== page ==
RSS: The Joy of TextInput

I've written 21 computer books in the past decade, documenting thousands of subjects in tree-killing detail. One of my pet peeves as a technical writer is covering something that readers are unlikely to need and should never, ever use, like the discussion board component in FrontPage 2000. I devoted an entire chapter to it in Sams Teach Yourself Microsoft FrontPage 2000 in 24 Hours, a mistake I rectified in subsequent editions.

(Buy a copy of the book on Amazon.Com for 92 cents!)

FrontPage 2000 supported discussion boards with FrontPage Server Extensions and a bland web site template that used frames, as you can see on this Pot Bellied Pigs forum. I can't find a single publisher running a discussion board successfully with this software.

I was reminded of this when I wrote the draft RSS specification and had to cover the textInput element.

Nobody uses textInput, even though it has been a part of RSS since the first version was published by Dan Libby in 1999. Aggregators don't support it and RSS publishers don't include one in their feeds.

Because I had to document it anyway, I decided that at least one person should support it.

I included textInput in all of my RSS feeds for the past two months, using the element to ask the question, "Your aggregator supports the textInput element. What software are you using?" I also wrote a PHP script to collect input from anyone who answered this question.

I had to take textInput out of my feeds because its title was being interpreted as the feed's title, causing My Yahoo and other RSS software to change the name of my weblog from Workbench to TextInput Inquiry.

Before I removed it, two RSS aggregators were found that take textInput: James Robertson's BottomFeeder and the Liferea aggregator for Linux.

In BottomFeeder, any feed that has a textInput element includes a right-click menu command: Feedback, Send Comment on Feed. Choosing the command opens a dialog box that demonstrates Robertson is either extremely detail-oriented or couldn't resist implementing the most useless feature in RSS.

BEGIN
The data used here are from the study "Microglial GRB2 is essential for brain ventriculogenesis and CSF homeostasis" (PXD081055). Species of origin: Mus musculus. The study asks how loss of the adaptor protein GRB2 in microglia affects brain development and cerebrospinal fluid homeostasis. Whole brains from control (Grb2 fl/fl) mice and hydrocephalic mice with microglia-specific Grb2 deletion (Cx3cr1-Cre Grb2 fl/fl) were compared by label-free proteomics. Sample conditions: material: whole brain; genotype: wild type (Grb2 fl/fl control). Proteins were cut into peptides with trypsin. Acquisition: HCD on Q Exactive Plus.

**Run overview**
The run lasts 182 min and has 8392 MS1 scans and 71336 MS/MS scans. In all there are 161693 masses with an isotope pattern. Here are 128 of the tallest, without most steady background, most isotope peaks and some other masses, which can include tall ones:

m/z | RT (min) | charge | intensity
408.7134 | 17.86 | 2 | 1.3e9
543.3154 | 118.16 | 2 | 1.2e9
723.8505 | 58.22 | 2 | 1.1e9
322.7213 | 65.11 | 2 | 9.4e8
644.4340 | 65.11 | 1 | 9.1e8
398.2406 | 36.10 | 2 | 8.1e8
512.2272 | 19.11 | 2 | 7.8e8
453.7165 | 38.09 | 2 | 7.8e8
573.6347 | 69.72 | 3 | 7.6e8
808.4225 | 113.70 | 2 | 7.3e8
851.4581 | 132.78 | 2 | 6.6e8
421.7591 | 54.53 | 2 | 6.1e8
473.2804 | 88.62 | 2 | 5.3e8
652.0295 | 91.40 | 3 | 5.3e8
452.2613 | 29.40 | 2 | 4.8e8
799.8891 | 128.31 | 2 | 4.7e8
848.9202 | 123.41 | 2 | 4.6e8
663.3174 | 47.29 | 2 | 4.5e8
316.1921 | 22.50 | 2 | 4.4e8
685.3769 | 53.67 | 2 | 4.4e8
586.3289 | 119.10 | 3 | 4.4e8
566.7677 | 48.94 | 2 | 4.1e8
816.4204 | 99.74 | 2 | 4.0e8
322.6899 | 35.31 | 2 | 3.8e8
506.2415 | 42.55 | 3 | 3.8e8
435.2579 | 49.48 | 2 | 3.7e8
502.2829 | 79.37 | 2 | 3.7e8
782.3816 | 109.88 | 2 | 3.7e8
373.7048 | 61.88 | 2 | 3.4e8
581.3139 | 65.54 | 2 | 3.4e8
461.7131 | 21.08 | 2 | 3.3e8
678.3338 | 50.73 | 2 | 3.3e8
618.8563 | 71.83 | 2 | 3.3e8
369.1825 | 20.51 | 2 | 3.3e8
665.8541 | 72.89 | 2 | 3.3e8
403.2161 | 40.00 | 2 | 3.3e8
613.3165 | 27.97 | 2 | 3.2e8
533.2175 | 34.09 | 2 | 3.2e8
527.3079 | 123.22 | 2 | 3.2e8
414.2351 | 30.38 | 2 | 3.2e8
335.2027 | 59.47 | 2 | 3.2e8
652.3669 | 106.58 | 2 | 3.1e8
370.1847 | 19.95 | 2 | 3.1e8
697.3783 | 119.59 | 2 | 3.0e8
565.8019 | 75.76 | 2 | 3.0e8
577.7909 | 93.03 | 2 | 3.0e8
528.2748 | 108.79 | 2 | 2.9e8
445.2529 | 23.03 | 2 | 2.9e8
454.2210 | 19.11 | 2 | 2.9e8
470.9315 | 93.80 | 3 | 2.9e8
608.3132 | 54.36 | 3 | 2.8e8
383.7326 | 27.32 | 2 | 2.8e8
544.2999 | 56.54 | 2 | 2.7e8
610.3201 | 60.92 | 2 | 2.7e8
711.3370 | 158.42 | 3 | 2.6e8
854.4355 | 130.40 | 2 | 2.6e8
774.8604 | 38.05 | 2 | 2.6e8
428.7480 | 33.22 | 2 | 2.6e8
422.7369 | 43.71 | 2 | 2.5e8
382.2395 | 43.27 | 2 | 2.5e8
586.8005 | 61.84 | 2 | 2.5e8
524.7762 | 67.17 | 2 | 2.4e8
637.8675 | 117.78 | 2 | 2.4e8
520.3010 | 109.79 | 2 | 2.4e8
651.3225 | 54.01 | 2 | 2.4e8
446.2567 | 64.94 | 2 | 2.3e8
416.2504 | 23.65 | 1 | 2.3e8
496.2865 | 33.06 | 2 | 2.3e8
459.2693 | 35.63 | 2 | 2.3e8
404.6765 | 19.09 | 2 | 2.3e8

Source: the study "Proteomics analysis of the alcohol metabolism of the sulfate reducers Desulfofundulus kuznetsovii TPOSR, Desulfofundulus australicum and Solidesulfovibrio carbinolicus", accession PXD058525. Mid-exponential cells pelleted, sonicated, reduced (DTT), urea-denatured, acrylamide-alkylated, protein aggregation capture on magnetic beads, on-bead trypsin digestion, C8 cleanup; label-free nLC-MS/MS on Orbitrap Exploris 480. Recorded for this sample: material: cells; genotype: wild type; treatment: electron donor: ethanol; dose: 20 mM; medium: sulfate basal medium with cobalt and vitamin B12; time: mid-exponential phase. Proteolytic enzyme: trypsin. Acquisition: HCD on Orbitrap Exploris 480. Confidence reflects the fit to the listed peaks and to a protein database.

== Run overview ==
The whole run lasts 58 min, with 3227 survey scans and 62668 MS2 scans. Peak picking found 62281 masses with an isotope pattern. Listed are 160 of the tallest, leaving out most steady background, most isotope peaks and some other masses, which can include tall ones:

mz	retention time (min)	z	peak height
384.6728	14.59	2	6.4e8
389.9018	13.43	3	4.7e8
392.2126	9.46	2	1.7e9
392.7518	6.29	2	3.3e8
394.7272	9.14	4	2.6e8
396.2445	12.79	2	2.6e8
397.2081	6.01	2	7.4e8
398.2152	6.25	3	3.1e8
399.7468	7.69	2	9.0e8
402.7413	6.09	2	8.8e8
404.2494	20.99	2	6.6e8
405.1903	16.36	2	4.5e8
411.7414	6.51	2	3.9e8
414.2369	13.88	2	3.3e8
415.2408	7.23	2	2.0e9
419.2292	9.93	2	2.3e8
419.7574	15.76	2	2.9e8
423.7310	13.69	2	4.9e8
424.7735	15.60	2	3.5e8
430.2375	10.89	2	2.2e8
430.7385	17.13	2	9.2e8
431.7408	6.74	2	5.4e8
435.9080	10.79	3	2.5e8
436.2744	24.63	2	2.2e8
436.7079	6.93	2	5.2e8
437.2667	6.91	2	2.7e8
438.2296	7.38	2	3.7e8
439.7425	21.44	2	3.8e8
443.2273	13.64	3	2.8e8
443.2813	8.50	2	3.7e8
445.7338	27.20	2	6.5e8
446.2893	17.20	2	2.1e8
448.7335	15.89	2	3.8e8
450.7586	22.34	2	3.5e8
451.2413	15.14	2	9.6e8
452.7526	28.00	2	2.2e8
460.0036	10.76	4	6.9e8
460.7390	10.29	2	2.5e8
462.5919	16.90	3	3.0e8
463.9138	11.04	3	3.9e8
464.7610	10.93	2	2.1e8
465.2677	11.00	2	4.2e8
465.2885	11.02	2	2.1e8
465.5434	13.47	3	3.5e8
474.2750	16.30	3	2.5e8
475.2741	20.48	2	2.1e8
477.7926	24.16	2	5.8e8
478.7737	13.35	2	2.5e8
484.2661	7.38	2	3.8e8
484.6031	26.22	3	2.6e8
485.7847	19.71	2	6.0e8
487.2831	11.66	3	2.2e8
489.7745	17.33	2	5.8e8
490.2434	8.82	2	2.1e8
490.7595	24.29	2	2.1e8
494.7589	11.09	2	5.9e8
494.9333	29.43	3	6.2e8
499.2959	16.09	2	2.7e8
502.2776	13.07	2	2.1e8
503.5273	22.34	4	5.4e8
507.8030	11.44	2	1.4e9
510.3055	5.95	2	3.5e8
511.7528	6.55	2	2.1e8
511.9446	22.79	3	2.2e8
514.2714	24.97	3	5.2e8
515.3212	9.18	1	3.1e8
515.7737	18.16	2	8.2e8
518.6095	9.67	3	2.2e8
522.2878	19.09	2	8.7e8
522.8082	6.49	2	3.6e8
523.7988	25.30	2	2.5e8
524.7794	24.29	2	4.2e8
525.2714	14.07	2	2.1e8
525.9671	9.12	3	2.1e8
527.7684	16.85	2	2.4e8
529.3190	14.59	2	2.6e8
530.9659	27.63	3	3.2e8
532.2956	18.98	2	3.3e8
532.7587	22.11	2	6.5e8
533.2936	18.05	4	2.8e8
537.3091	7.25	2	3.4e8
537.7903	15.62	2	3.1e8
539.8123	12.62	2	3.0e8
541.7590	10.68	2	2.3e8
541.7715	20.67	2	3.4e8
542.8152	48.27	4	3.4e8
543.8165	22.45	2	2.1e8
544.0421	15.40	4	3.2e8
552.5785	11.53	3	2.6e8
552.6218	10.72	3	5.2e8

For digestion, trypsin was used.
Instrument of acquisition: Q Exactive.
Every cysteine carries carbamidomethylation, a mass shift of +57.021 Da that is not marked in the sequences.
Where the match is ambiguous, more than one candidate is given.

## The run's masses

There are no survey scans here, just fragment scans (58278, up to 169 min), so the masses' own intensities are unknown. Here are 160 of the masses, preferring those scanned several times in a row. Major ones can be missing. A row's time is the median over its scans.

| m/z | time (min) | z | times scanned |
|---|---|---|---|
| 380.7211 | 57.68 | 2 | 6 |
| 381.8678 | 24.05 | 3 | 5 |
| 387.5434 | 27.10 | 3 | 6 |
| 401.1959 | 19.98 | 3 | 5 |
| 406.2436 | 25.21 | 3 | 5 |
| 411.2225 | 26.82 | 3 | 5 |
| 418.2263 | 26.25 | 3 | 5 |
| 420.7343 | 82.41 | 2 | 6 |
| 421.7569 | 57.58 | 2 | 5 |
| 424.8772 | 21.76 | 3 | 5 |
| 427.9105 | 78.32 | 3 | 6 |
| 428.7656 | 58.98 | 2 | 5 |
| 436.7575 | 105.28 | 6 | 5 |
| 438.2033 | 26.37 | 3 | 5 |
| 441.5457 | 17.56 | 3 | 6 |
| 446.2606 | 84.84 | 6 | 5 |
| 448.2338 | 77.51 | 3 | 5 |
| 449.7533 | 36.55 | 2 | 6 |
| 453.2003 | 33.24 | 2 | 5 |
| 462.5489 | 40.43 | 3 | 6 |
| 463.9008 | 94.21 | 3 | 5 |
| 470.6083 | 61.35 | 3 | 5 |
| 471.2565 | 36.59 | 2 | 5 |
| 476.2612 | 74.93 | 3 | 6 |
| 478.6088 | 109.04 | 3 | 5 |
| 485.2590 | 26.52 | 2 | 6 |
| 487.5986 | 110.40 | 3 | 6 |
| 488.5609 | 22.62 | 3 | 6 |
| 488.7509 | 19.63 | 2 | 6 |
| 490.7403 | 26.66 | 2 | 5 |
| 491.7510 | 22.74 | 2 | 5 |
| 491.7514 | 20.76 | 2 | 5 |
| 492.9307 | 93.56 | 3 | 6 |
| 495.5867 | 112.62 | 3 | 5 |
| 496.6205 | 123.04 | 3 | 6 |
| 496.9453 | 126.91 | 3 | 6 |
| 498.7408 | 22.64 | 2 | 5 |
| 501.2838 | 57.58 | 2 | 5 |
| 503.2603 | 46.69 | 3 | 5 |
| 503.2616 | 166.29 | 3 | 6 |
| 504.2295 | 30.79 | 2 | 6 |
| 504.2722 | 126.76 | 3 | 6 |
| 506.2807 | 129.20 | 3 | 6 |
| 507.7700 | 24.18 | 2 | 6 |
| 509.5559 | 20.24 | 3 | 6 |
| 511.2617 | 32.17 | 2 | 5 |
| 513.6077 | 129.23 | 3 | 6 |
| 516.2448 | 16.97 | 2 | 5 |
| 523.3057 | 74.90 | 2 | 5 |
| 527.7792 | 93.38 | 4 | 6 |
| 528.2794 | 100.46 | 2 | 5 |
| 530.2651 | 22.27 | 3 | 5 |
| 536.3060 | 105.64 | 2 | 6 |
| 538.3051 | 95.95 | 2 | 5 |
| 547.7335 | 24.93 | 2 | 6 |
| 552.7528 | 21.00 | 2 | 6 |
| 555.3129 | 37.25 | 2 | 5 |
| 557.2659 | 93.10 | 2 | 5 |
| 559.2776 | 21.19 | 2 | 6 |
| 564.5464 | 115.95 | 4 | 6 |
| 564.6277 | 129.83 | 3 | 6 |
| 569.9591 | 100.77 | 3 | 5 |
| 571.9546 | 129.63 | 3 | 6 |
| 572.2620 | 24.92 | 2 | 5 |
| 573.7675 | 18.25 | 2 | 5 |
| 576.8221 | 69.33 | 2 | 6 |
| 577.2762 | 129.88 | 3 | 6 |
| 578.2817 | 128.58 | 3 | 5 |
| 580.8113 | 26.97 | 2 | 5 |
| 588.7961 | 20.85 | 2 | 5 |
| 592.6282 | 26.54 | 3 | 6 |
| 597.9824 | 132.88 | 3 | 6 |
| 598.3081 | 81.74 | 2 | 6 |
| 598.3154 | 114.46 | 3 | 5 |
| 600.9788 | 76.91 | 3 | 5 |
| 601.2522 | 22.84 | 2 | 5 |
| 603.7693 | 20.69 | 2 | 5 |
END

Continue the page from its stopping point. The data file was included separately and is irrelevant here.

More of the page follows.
Pretty piss poor XML parsing to mistake the title element within the wrong parent element, IMHO.

What was the inspiration for textInput to begin with?

I used to run a [moderately] trafficked site using FrontPage message board. It locked up and became unusable after it accumulated 100 messages. Total piece of crap.

Fortunately I know what I'm doing now (so to speak), and message boards have come a long way.

I'd suggest that it's only the most useless feature because no-one supports it. Being able to pass info back from an agg is potentially *extremely* useful. Imagine HTML browsers if HTML didn't support form elements.

But since most readers render HTML content (something not available when textInput first appeared) it's possible to use form elements for feedback, see:

Even if textInput was widely supported, it only offers a one-field input form with one label. How much use could anyone get out of that?

Heh. Back when I started doing BottomFeeder, it looked like a potentially useful feature, so I supported it. If I recall correctly, a few feeds used to offer search results via TextInput. But that was a long time ago now.

Some of the feeds that Slashdot supports through its "slashboxes" feature include textinput. IIRC, Google and Freshmeat are two that do. In fact, textinput is the earliest memory I have of implementing RSS from years back.

I'd like to use textInput for search but have no idea if it should return HTML or RSS code. Right now I just have it doing a HTML search.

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